Archtop as a concept for acoustic bass guitar?

Please put your pickup/wiring discussions in the Electronics section; and put discussions about repair issues, including fixing errors in new instruments, in the Repairs section.
User avatar
Beate Ritzert
Posts: 585
Joined: Thu Aug 02, 2012 8:20 am
Location: Germany

Re: Archtop as a concept for acoustic bass guitar?

Post by Beate Ritzert »

Mark Wybierala wrote: There is no reason why a 25" scale archtop wouldn't work as long as you could find a way to employ a piezo pickup effectively.
You can even go with magnetic pickups if ou use thick shortscale strings like the GHS Brite Flats. These can be tuned down easily by three semitones which compensates for the difference in string length. Or ou try to get hands on one of the rare 5 string sets for shortscale basses and use the B-D strings as E-G on a guitar scale. Tensionwise that should roughly give the load of long scale strings. An (old, to be restored) archtop should be ideal for such instruments since suitable hardware is easily available as well.

BTW: one of my guitars is currently tuned in fifths. I am using Daddario Chromes with a maximum thickness of 0.08" tuned to the low F, just one semitone above the bass. On a 62.8 cm scale, ie, Gibson alike. Not nice but playable.

But that is not the scope of my project. I want to design an unconventional bass playing acustically better than my small SX (silent, but nice sound), but also electrically functional and build that from scratch. For the contest, for the fun of it and in order to learn a lot.

Today i learned about Tom Ribbecke's Diana bass and found that encouraging to try my idea. Very unconventional bracing - a bass bar combined with X bracing.

Mark Wybierala
Posts: 469
Joined: Fri Feb 03, 2012 10:14 am
Location: Central New Jersey

Re: Archtop as a concept for acoustig bass guitar?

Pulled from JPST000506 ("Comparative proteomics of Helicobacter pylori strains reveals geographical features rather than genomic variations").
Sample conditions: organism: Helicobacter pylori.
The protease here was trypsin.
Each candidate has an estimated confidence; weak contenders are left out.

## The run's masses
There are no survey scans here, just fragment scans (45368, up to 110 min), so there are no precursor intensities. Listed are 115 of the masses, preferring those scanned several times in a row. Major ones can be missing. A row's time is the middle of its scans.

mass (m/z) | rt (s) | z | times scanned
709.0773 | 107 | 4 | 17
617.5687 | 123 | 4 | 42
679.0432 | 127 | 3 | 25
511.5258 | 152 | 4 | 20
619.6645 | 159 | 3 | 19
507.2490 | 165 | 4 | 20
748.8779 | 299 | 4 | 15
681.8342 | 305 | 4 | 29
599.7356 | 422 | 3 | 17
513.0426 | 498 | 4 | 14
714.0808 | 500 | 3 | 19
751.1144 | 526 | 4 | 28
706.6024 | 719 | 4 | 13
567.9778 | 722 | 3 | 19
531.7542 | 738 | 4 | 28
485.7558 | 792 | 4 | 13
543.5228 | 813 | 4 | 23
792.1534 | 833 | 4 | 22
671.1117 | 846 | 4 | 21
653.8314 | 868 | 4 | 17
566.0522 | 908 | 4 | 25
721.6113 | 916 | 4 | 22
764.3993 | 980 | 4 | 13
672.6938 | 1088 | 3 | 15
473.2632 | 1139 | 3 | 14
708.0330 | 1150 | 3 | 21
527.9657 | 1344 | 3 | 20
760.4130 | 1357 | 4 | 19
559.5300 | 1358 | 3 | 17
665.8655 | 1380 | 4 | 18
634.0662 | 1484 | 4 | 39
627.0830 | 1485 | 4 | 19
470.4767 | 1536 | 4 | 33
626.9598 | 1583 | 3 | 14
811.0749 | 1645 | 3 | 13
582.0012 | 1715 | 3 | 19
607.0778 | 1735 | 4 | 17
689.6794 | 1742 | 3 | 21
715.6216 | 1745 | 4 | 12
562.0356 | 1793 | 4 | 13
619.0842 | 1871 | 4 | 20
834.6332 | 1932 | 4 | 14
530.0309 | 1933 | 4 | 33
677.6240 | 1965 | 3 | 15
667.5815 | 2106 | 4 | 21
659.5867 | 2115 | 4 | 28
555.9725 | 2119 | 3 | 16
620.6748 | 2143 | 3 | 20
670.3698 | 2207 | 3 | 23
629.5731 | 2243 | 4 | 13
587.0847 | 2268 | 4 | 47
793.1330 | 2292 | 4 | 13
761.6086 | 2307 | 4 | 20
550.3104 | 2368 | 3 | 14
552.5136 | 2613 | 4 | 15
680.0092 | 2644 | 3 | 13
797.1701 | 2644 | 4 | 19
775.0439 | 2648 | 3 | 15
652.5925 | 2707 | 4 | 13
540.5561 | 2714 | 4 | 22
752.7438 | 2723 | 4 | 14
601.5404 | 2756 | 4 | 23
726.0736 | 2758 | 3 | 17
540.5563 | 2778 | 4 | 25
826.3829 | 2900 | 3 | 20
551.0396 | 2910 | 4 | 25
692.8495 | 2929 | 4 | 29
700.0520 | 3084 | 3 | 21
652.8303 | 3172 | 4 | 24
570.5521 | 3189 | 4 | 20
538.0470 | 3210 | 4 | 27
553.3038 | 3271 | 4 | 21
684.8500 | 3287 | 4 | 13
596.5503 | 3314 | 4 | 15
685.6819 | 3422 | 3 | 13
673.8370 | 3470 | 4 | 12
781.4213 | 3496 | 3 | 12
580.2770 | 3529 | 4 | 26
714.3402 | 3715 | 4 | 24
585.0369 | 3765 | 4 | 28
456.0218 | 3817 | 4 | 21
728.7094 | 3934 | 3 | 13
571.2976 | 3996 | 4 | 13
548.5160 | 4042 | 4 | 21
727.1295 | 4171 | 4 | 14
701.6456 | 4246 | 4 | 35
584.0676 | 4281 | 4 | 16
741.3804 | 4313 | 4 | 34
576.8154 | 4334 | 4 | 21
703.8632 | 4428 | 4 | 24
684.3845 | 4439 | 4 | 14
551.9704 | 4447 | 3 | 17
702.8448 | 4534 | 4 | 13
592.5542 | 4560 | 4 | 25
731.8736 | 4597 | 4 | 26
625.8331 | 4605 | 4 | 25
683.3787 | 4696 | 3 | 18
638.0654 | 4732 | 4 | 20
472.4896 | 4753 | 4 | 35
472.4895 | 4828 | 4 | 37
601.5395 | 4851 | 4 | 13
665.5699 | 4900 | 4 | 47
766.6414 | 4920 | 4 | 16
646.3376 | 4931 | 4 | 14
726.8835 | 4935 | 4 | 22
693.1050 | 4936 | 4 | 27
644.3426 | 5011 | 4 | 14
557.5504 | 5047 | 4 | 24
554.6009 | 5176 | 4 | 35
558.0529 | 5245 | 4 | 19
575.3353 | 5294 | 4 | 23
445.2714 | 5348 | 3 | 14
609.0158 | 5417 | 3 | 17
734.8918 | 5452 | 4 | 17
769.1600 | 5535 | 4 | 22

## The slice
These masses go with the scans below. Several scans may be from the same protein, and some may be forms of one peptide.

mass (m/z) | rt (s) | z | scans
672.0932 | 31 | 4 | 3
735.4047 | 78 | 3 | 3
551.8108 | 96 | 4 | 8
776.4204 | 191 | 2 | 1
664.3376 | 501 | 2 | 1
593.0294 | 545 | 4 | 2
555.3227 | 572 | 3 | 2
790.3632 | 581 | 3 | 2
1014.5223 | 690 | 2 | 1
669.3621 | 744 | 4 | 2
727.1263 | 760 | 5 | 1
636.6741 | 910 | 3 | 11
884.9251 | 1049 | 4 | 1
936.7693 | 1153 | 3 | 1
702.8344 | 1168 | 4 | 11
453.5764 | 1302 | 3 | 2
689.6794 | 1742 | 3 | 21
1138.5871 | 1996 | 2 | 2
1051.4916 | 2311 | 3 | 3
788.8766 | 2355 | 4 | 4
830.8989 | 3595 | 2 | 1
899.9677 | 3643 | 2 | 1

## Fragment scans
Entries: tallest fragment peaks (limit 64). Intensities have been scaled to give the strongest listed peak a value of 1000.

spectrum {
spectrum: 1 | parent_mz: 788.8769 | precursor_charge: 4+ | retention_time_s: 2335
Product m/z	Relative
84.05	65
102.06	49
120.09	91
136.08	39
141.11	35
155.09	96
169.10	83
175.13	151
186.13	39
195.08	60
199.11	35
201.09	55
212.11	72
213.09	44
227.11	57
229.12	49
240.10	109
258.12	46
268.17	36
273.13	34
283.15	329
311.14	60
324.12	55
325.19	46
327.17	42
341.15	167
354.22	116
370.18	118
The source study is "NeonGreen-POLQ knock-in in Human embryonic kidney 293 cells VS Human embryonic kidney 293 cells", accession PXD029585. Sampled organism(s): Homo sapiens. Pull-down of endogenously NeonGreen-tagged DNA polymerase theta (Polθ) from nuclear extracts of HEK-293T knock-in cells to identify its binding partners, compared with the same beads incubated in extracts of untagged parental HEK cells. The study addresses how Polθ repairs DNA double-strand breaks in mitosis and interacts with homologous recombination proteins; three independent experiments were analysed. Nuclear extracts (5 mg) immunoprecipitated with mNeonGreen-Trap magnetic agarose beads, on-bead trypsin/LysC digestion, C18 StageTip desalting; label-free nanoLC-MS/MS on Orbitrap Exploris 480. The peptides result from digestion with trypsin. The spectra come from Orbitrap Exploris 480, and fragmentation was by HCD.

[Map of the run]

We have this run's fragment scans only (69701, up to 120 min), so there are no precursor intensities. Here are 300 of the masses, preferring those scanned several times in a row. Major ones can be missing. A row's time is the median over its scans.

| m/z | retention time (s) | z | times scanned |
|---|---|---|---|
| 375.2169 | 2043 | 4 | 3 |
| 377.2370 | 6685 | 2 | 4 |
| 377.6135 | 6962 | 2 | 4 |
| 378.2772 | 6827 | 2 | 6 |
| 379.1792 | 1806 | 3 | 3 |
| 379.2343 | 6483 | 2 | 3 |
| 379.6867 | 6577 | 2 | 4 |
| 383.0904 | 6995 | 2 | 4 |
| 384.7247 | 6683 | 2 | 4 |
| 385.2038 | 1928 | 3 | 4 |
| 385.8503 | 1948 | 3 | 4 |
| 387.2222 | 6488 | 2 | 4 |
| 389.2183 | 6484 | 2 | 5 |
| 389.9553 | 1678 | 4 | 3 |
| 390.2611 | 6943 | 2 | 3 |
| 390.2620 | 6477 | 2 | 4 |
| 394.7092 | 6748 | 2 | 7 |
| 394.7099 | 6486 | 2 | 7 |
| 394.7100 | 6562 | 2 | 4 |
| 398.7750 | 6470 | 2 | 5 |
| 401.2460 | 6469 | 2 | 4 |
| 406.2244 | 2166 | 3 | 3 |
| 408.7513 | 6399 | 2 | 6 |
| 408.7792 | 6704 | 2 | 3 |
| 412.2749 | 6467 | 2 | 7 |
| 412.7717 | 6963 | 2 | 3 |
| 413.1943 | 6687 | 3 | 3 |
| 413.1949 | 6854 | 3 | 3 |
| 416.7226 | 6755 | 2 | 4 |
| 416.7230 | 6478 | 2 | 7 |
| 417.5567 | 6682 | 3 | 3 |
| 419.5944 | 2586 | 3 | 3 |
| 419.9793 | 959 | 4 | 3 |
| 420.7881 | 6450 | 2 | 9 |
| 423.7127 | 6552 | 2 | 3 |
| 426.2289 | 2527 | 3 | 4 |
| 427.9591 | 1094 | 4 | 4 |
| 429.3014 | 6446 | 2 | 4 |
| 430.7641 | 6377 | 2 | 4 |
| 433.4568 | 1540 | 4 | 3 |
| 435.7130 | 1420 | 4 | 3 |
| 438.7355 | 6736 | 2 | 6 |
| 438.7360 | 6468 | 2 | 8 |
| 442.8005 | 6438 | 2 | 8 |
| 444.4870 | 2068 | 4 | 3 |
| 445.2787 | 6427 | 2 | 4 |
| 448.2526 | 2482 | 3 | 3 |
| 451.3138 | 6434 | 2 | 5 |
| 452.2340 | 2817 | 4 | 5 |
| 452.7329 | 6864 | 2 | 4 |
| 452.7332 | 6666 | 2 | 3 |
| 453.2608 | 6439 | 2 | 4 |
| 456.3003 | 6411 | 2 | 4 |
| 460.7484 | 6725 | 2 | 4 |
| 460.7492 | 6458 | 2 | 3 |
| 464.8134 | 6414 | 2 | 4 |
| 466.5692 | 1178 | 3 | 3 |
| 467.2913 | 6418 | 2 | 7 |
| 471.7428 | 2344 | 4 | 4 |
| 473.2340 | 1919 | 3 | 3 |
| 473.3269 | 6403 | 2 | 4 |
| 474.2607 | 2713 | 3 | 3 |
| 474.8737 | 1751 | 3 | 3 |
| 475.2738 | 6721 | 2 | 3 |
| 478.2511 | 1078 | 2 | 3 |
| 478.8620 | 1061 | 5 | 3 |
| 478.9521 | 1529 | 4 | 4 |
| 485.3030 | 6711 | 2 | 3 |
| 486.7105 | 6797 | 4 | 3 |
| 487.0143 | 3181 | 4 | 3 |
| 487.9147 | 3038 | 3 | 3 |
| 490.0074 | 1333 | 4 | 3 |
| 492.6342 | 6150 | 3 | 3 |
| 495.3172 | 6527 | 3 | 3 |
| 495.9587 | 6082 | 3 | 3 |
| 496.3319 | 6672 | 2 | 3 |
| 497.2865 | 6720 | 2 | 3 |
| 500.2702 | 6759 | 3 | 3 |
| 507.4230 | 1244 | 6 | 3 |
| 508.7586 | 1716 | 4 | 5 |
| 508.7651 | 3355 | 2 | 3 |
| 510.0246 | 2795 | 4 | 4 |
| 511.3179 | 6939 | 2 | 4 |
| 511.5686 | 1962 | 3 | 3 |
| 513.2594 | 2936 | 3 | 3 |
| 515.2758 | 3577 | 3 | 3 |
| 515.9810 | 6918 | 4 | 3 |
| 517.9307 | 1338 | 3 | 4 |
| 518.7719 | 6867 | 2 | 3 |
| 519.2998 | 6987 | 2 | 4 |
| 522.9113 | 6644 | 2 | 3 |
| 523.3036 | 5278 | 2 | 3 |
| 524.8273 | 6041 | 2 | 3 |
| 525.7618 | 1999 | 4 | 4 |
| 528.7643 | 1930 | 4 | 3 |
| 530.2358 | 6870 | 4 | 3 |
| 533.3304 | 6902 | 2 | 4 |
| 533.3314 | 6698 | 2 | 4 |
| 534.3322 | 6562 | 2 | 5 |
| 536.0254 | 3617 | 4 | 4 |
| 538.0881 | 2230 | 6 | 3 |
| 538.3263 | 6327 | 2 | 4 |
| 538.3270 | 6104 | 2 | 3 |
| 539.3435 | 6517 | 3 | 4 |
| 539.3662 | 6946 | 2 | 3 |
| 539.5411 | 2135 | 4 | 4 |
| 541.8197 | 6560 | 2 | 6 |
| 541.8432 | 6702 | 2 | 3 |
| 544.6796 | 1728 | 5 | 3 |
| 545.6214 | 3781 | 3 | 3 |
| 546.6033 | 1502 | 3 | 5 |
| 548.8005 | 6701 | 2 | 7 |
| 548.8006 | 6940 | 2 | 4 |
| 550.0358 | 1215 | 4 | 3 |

Post by Mark Wybierala »

I'm just patiently waiting for a Gibson ES of any sort to drop in my lap with a fractured neck that I'm able to pick up for cheap. I know I'll be committing a sin because if there's enough of the guitar intact to make a bass, its probably worth repairing to its original purpose. You certainly do not see many archtop basses. I'd even settle for a good Epiphone Casino. I want one just because...

User avatar
Beate Ritzert
Posts: 585
Joined: Thu Aug 02, 2012 8:20 am
Location: Germany

Re: Archtop as a concept for acoustig bass guitar?

Post by Beate Ritzert »

Modding something like that would be not an option: https://www.thomann.de/intl/harley_bent ... _stock.htm ?

BTW: i would expect this would simply sound like an ultra short scale solid body, as it mostly does as a guitar.

Another idea - i don't know if this guy is shipping to the states - scroll down a bit to see the white 70s Framus achtop body - i must admit i was tempted, but i did decide against doing the idea:
http://www.musikkeller.com/mk/index.php ... als/korpus

User avatar
Beate Ritzert
Posts: 585
Joined: Thu Aug 02, 2012 8:20 am
Location: Germany

Re: Archtop as a concept for acoustig bass guitar?

Post by Beate Ritzert »

Please let me add a remark: to *me*, luthery is something different from attachin some pre finished neck to a pre finished body (although i am well aware that there are business situation that imply such strategies, and although i have mostly been using pre finished necks in my project as well).
I also wonder how much we could learn from something like that or from a conversion of a guitar - there are actually successful examples demonstrating that.

And we do know from various examples what to expect - the Höfner 500/1 bass, Bill Wyman's Framus Star bass, the Epiphone Rumblecat are all (Sheraton like-) electric archtops. Especially in the 60s there were many interesting examples, e.g. those: http://www.vintagehofner.co.uk/gallery/ ... /bass.html
Including a thick archtop. Some of those have also ben reissued.

So we just have to study what has already been there. And what advantages or disadvantages these instruments have (had) in order to learn how to do better.

And please go back in this thread and chekck for the great comments to my questions - next spring i am actually going to start the build.

And i would encourage all others also to start full builds. Conversions fo cheap guitars serve well as as case studies, if successful actually as possibly really nice instruments (my bass VI, and i still notice its compromises) - but that's onla half of the fun.

So a real build would be a lot more interesting.

Post Reply